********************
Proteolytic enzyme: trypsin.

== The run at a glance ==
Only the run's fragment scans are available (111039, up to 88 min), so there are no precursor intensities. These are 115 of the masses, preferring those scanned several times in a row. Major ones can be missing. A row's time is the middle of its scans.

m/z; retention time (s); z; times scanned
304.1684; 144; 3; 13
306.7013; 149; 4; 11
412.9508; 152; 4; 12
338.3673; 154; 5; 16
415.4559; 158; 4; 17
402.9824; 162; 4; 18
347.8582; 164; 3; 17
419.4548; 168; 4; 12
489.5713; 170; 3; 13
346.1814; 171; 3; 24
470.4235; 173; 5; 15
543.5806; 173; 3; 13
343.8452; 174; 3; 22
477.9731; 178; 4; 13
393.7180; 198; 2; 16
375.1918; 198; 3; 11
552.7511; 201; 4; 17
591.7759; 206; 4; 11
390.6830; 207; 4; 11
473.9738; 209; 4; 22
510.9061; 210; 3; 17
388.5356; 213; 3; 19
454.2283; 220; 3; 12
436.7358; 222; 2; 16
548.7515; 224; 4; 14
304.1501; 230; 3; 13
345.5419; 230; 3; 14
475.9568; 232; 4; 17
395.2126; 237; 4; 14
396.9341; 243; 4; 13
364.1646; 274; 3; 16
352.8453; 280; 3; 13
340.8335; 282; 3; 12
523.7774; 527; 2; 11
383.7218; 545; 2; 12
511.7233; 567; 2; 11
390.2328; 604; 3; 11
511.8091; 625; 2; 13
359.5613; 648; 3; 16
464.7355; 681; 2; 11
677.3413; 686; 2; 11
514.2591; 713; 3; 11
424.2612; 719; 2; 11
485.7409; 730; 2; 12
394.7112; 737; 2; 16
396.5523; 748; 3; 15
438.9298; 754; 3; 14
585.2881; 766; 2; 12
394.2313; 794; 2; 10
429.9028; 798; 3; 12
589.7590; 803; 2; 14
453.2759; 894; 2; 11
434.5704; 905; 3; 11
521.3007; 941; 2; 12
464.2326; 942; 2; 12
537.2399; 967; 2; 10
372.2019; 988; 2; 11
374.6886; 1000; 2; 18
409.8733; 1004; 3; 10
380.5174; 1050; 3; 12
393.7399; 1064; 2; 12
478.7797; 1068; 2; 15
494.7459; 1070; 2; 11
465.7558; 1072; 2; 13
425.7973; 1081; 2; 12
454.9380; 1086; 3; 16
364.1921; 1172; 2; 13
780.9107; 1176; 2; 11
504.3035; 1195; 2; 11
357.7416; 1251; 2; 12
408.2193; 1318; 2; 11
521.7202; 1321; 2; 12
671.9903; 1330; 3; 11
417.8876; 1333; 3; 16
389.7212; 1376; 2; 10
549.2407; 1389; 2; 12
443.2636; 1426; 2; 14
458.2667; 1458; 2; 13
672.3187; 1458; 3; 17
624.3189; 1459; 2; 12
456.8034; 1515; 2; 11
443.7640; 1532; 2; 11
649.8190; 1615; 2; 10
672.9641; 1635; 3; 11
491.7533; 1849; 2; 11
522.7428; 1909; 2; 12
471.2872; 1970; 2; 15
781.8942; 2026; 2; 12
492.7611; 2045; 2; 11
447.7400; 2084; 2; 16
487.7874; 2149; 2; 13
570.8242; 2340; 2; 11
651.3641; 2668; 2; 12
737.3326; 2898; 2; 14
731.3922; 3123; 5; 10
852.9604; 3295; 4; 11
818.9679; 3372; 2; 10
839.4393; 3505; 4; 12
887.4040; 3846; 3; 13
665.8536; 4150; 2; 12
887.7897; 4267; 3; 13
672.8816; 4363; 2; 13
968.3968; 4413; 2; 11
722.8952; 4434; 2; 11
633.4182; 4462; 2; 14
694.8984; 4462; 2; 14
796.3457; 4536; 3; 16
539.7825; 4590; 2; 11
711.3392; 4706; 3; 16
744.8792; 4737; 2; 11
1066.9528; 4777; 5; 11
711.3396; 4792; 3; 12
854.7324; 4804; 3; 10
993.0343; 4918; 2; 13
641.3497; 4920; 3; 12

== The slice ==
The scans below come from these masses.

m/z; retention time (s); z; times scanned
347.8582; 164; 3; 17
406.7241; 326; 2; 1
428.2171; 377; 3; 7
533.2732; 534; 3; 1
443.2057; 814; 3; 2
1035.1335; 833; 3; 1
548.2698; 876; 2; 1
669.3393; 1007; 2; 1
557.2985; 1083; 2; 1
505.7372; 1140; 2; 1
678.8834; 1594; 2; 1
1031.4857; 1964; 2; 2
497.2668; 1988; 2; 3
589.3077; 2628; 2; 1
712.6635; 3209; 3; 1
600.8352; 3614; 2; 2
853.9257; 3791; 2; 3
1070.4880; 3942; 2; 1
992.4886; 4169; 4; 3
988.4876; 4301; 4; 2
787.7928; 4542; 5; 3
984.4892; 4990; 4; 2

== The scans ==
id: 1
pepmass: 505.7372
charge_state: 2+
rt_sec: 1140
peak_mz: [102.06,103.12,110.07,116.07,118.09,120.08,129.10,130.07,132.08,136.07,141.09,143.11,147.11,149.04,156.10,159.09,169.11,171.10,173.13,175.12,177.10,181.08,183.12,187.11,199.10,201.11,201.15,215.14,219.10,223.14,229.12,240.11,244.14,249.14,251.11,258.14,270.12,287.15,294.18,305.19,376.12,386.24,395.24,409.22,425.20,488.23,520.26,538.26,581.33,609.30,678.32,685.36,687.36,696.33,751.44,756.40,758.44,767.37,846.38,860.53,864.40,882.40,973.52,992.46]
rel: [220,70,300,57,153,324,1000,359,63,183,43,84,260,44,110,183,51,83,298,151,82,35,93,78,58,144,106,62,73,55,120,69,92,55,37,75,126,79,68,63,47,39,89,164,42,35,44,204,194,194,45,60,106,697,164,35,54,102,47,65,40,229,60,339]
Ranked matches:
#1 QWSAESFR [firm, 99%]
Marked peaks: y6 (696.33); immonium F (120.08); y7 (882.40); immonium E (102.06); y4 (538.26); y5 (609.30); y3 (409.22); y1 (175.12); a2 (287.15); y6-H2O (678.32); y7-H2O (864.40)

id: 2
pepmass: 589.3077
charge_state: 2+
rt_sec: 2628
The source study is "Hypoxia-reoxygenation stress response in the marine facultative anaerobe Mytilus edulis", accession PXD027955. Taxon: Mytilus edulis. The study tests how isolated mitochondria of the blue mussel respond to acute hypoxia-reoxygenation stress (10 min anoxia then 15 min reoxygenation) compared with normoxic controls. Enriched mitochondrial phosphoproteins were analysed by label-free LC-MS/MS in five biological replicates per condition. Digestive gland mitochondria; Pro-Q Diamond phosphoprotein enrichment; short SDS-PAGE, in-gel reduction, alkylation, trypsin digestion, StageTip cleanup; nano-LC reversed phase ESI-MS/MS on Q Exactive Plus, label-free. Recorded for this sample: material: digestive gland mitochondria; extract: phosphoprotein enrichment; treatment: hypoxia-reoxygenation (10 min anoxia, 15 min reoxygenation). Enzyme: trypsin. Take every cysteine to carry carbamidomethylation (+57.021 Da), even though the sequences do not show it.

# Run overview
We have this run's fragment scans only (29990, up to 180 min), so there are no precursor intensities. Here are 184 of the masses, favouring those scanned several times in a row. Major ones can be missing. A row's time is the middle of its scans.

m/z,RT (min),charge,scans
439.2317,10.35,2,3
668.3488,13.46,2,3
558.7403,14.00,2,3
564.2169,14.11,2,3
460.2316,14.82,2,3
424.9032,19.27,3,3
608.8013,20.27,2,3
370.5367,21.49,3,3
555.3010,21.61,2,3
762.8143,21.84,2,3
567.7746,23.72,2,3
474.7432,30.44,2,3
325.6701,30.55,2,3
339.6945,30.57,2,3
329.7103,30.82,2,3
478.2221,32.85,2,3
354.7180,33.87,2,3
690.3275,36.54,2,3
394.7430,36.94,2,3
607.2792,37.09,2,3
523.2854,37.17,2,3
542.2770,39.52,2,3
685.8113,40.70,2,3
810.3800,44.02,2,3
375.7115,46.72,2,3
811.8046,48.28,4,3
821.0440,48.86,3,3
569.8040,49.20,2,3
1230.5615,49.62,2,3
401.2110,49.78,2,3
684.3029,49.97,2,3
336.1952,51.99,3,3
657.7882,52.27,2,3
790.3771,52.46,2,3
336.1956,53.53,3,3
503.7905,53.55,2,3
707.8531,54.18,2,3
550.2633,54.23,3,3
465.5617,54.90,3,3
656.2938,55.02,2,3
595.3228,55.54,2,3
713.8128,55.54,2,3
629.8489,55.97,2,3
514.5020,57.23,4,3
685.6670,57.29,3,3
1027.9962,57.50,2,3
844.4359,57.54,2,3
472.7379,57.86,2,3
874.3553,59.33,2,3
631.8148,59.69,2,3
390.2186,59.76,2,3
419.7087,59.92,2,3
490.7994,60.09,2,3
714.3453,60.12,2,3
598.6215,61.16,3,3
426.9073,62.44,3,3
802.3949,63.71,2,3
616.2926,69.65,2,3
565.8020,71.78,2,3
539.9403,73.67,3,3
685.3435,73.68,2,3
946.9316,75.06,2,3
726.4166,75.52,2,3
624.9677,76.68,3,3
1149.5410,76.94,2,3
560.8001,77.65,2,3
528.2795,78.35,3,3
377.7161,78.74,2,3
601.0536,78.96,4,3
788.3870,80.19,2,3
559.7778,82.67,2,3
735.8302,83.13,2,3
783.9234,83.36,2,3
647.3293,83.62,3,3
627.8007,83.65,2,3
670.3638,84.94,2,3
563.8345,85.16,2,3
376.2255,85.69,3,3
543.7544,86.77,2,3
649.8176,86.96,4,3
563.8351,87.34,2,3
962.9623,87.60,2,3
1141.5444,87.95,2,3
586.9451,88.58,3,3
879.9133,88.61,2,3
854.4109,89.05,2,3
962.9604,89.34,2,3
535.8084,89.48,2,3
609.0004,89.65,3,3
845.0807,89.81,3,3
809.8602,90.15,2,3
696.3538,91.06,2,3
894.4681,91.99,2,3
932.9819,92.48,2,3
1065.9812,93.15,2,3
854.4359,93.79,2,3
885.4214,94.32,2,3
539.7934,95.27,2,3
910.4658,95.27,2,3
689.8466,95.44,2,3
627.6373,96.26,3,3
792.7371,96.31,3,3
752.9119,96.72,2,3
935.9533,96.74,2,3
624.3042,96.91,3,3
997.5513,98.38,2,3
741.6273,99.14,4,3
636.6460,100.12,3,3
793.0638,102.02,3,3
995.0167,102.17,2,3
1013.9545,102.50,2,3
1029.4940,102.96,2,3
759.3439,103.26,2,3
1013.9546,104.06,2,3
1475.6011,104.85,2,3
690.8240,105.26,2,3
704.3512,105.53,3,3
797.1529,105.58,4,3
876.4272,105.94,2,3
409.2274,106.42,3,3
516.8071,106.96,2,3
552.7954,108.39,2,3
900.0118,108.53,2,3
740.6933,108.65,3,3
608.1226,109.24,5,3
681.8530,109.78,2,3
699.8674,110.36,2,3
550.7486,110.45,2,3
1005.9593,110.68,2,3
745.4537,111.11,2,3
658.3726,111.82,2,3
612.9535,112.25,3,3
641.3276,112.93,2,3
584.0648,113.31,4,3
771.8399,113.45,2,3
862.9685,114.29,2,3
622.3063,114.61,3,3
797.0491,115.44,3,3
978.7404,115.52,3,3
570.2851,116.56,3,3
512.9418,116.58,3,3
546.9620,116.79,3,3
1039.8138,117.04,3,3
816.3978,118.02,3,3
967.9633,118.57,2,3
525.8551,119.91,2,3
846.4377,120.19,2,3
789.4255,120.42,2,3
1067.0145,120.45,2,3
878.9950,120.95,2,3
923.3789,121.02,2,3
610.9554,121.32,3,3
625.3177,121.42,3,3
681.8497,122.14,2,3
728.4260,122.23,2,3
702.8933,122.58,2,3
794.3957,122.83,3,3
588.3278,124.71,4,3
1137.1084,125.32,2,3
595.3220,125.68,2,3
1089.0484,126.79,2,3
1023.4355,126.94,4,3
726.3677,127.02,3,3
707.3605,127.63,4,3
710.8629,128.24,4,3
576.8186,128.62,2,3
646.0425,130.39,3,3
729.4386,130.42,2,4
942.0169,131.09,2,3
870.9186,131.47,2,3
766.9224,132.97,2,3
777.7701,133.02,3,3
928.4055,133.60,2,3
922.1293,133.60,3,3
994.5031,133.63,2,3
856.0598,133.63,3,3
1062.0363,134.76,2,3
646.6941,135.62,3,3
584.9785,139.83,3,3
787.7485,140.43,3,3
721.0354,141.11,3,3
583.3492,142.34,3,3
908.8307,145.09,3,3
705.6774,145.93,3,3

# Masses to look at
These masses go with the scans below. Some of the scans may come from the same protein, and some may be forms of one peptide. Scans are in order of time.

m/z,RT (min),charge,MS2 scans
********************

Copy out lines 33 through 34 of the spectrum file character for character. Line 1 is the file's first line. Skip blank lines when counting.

395.2126; 237; 4; 14
396.9341; 243; 4; 13